With the announcement last week that Labour and Plaid Cymru were in Senedd cooperation talks, speculation has been rife across the Wesh political sphere about what exactly this could mean.

So far there’s been little detail beyond the initial statement, however analysis in the press and online has so far mooted the potential for agreement on major areas like social care and council tax reform. It has also been speculated that one topic ripe for discussion could be Senedd reform.

Senedd reform is one area where cooperation is necessary - it would require parties to work together to pass changes, which could, in part, explain the appetite for a deal. Should Labour and Plaid bring forward proposals with their 43 members, they would be comfortably above the required two-thirds majority required for major constitutional change.

The size of the Senedd and the way its elections work has been a topic of conversation since the inception of the then National Assembly for Wales. The Richard Commission highlighted the capacity of the Senedd as an issue in 2004. More recently an expert panel in 2017 recommended numbers increase to between 80 and 90, a recommendation echoed by a Labour-chaired Senedd Committee just last year.

Then at May’s election, all three of Labour, Plaid and the Welsh Liberal Democrats’ manifestos called for reform in some way, albeit with some commitments stronger than others. Just weeks out of that election First Minister Mark Drakeford gave his most public commitment to date on reform backing a larger Parliament.

It certainly feels like momentum has shifted on the issue over the last few years, but there are still a number of unknowns holding us back from seeing these long awaited changes actually brought to life.

Now is the time for clarity. With a vague manifesto commitment around reform, Welsh Labour have yet to provide detail on their vision for a modern parliament. How big will it be? How will it be elected? How will we ensure it’s properly diverse and looks like the Wales it represents?

On each of these questions, the 2017 McAllister report provided clear recommendations. The expert panel’s conclusion was a Senedd of between 80-90 members, a preferred voting system of the Single Transferable Vote (STV), with integrated gender quotas. But this is just the start.

Some have argued that the upper end of this 80-90 should be a minimum. The reforms we pass must equip the Senedd with the capacity to do its job now and in the future.

Others have called for work to look at whether those recommended quotas could be extended to cover other protected characteristics, such as race and disability to ensure there are no blind spots when it comes to diversity.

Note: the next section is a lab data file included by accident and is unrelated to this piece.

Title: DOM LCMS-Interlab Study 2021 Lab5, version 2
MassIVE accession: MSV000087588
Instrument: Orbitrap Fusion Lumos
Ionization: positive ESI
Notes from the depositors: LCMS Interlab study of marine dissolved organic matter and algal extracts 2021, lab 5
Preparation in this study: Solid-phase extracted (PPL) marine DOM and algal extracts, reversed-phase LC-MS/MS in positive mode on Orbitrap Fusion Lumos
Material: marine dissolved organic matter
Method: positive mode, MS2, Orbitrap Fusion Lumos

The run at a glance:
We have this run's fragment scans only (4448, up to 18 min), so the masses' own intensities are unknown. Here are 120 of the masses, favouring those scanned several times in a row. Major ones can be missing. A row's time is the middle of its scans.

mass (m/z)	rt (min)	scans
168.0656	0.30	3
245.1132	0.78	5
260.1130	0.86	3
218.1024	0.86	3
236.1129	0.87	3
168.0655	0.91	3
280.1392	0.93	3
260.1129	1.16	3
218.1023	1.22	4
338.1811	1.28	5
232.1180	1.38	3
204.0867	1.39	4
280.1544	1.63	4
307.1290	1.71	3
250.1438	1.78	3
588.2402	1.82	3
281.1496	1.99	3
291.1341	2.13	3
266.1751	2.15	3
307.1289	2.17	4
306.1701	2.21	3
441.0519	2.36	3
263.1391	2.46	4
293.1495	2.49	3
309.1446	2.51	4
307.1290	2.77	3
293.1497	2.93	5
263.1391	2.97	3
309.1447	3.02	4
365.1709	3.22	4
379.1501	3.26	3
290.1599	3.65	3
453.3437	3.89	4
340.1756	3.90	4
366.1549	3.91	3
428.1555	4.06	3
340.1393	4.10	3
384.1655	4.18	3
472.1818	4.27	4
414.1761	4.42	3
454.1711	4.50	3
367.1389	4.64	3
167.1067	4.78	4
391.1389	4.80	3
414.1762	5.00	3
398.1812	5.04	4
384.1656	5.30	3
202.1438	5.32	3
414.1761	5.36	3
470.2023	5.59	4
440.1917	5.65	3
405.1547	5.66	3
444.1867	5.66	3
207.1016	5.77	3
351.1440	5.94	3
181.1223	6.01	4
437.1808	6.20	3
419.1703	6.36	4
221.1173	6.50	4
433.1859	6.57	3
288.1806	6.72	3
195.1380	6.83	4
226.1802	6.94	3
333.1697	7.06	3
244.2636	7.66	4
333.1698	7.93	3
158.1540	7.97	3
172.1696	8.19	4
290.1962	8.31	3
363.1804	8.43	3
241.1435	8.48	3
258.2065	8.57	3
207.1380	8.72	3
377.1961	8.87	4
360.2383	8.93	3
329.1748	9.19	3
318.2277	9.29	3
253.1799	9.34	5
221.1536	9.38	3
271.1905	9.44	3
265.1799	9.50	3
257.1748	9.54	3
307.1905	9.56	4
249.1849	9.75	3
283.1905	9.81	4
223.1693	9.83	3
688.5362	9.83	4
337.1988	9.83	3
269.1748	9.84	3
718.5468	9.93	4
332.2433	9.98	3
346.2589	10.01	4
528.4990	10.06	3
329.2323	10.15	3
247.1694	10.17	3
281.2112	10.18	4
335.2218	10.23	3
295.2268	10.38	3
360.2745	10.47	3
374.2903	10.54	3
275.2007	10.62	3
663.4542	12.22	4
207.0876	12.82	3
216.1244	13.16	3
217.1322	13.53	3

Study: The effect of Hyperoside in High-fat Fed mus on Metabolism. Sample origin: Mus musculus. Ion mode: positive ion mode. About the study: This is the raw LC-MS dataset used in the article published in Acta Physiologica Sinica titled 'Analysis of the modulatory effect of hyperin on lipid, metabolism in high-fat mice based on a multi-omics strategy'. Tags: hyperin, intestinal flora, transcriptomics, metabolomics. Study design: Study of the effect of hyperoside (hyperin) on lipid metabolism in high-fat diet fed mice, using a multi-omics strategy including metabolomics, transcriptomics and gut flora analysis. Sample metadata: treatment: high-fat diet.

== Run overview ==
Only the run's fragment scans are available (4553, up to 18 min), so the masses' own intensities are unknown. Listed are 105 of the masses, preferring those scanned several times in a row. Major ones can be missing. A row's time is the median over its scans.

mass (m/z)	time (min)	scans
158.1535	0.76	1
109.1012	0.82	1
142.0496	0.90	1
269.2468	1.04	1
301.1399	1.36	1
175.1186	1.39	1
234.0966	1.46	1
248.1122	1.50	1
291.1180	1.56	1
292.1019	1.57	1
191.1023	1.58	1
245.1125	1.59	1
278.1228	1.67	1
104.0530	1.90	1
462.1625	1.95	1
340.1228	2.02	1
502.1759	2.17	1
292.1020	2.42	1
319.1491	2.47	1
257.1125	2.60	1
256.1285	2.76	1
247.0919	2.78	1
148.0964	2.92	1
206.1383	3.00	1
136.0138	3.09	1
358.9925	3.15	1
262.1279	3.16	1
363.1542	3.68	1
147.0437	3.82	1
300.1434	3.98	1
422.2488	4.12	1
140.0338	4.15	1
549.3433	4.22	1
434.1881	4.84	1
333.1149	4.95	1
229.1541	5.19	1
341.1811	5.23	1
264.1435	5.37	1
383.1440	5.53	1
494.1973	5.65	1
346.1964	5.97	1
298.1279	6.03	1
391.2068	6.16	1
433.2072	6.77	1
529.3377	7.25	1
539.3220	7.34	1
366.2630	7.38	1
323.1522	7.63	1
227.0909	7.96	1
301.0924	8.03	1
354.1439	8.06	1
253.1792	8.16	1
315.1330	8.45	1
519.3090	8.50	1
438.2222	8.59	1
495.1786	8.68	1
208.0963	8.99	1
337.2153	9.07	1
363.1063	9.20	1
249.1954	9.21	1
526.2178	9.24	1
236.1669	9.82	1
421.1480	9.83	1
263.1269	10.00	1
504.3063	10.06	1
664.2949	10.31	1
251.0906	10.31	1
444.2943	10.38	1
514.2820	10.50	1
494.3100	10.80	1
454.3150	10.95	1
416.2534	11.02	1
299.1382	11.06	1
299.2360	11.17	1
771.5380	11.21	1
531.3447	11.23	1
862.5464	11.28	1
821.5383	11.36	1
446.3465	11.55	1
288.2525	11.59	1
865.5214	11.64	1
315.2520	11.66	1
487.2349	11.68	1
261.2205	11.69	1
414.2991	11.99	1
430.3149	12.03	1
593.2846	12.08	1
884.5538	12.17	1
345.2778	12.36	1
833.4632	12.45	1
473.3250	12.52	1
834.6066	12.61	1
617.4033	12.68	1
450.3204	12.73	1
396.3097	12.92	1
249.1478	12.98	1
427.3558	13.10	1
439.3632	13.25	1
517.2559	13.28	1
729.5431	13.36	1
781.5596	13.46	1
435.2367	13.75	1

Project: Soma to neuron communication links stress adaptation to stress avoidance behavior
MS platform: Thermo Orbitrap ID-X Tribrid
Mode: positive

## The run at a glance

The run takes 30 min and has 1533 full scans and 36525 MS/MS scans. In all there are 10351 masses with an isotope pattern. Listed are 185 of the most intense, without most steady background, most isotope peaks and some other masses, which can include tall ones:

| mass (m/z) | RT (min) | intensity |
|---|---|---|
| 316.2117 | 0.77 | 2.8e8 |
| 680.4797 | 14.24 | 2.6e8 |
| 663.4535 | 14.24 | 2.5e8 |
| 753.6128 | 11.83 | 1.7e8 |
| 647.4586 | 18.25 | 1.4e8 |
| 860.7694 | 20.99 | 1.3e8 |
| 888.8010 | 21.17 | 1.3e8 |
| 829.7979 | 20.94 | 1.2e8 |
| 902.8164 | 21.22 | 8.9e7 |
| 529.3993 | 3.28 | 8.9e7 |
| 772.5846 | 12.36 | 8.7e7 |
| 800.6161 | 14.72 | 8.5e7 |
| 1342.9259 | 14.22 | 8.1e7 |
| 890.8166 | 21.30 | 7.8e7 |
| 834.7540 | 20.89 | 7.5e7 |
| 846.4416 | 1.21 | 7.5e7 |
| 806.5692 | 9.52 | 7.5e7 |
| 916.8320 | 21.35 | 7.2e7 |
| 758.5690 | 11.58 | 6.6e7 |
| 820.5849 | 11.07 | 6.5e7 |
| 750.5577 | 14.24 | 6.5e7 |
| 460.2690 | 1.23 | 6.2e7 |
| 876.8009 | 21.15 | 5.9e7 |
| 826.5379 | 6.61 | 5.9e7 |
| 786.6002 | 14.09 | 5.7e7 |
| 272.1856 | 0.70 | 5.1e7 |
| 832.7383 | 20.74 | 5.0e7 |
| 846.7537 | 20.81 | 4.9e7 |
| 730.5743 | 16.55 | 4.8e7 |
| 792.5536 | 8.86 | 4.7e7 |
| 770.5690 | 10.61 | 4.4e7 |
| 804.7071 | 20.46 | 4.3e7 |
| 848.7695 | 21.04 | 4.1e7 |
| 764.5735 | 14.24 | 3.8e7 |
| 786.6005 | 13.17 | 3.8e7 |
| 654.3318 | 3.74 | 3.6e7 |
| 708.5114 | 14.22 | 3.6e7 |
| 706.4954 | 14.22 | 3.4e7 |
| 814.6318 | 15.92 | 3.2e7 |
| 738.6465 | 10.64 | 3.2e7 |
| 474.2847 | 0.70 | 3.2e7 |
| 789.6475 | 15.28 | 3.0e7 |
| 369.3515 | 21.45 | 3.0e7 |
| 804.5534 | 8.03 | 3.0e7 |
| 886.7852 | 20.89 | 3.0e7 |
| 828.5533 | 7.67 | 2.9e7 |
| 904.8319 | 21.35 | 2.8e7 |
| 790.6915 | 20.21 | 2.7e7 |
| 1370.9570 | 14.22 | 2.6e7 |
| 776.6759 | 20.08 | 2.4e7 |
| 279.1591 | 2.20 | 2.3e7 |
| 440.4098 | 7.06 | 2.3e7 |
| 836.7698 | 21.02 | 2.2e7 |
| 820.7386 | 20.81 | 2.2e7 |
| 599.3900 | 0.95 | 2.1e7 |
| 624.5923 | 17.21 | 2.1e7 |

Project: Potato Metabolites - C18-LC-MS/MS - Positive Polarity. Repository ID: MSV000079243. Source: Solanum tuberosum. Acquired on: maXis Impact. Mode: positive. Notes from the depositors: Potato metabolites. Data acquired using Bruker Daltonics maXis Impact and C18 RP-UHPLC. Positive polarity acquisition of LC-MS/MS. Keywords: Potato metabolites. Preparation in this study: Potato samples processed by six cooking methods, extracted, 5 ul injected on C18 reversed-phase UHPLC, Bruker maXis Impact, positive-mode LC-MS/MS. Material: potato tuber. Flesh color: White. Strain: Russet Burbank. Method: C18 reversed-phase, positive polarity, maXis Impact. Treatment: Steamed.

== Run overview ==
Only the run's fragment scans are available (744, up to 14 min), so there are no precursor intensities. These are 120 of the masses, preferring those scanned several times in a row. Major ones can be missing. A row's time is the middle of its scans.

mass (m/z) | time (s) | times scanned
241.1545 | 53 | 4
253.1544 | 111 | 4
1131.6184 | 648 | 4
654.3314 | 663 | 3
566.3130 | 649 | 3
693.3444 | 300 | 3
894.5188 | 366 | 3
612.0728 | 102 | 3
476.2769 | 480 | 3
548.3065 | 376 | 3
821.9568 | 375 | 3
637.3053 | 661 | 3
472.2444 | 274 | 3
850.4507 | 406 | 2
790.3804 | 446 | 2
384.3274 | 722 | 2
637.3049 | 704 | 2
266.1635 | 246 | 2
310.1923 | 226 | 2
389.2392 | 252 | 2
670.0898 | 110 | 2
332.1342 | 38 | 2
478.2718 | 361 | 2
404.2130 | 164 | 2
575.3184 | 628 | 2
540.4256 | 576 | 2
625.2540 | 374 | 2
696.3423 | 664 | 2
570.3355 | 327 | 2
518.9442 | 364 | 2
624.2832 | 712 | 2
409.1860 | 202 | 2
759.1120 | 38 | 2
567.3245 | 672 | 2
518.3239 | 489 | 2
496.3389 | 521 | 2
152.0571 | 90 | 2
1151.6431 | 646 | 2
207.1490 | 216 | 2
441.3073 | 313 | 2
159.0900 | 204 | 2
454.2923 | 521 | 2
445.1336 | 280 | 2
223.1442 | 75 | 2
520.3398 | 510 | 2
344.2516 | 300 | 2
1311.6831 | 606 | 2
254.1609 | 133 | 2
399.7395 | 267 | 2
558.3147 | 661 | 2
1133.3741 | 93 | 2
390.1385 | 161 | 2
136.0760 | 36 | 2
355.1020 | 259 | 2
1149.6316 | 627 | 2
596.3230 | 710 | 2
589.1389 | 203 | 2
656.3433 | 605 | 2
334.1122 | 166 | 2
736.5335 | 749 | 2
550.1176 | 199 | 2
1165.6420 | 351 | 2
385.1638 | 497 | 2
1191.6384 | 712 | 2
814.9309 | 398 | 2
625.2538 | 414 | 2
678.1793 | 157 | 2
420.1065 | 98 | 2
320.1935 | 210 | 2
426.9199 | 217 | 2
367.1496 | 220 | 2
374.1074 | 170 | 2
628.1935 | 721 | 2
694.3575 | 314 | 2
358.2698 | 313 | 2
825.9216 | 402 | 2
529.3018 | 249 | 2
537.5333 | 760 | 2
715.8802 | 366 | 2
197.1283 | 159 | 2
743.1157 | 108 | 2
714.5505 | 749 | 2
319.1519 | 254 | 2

What we need from any cooperation agreement is a clear commitment from both parties and a roadmap of how reform will be delivered and when.

We cannot wait for these reforms and if we are to see a change in time for the 2026 Senedd election the parties must begin now and set out how these changes will be made.

The only part of the Expert Panel recommendations implemented to date has been the franchise extension to 16 and 17-year-olds, which was done through legislation tabled by the Llywydd.

Any legislation on size, voting systems and quotas is likely to be much more complex and this route may not be ideal.

The First Minister’s statement on this in May called on the Senedd itself to take this forward. What that means in practice is up for debate.

Given the requirement for a two thirds majority in the Senedd, this naturally cannot be only Welsh Government legislation - it will need to have a cross-party basis for agreement.

Yet, the very nature of these talks with Plaid Cymru could pave the way for this and there are many options available for how the legislation could actually be delivered.

The big question remains what exactly a deal will include. In theory, with manifesto commitments from both parties it should be relatively easy to come to an agreement on shared priorities but the politics of carving out a joint programme may be more tricky.

What is needed is bravery from the leaders of both Labour and Plaid Cymru. For Plaid this will be easier while Labour’s Mark Drakeford may need to use some of the political capital he gained off the back of a hugely successful Senedd election campaign to keep his party on the side.

That will be difficult but we cannot go another 20 years discussing this and not doing anything about it. A stronger, fairer and more diverse Senedd is a battle worth fighting.

*Jess Blair is director of Electoral Reform Society Cymru

If you value The National's journalism, help us grow by becoming a subscriber.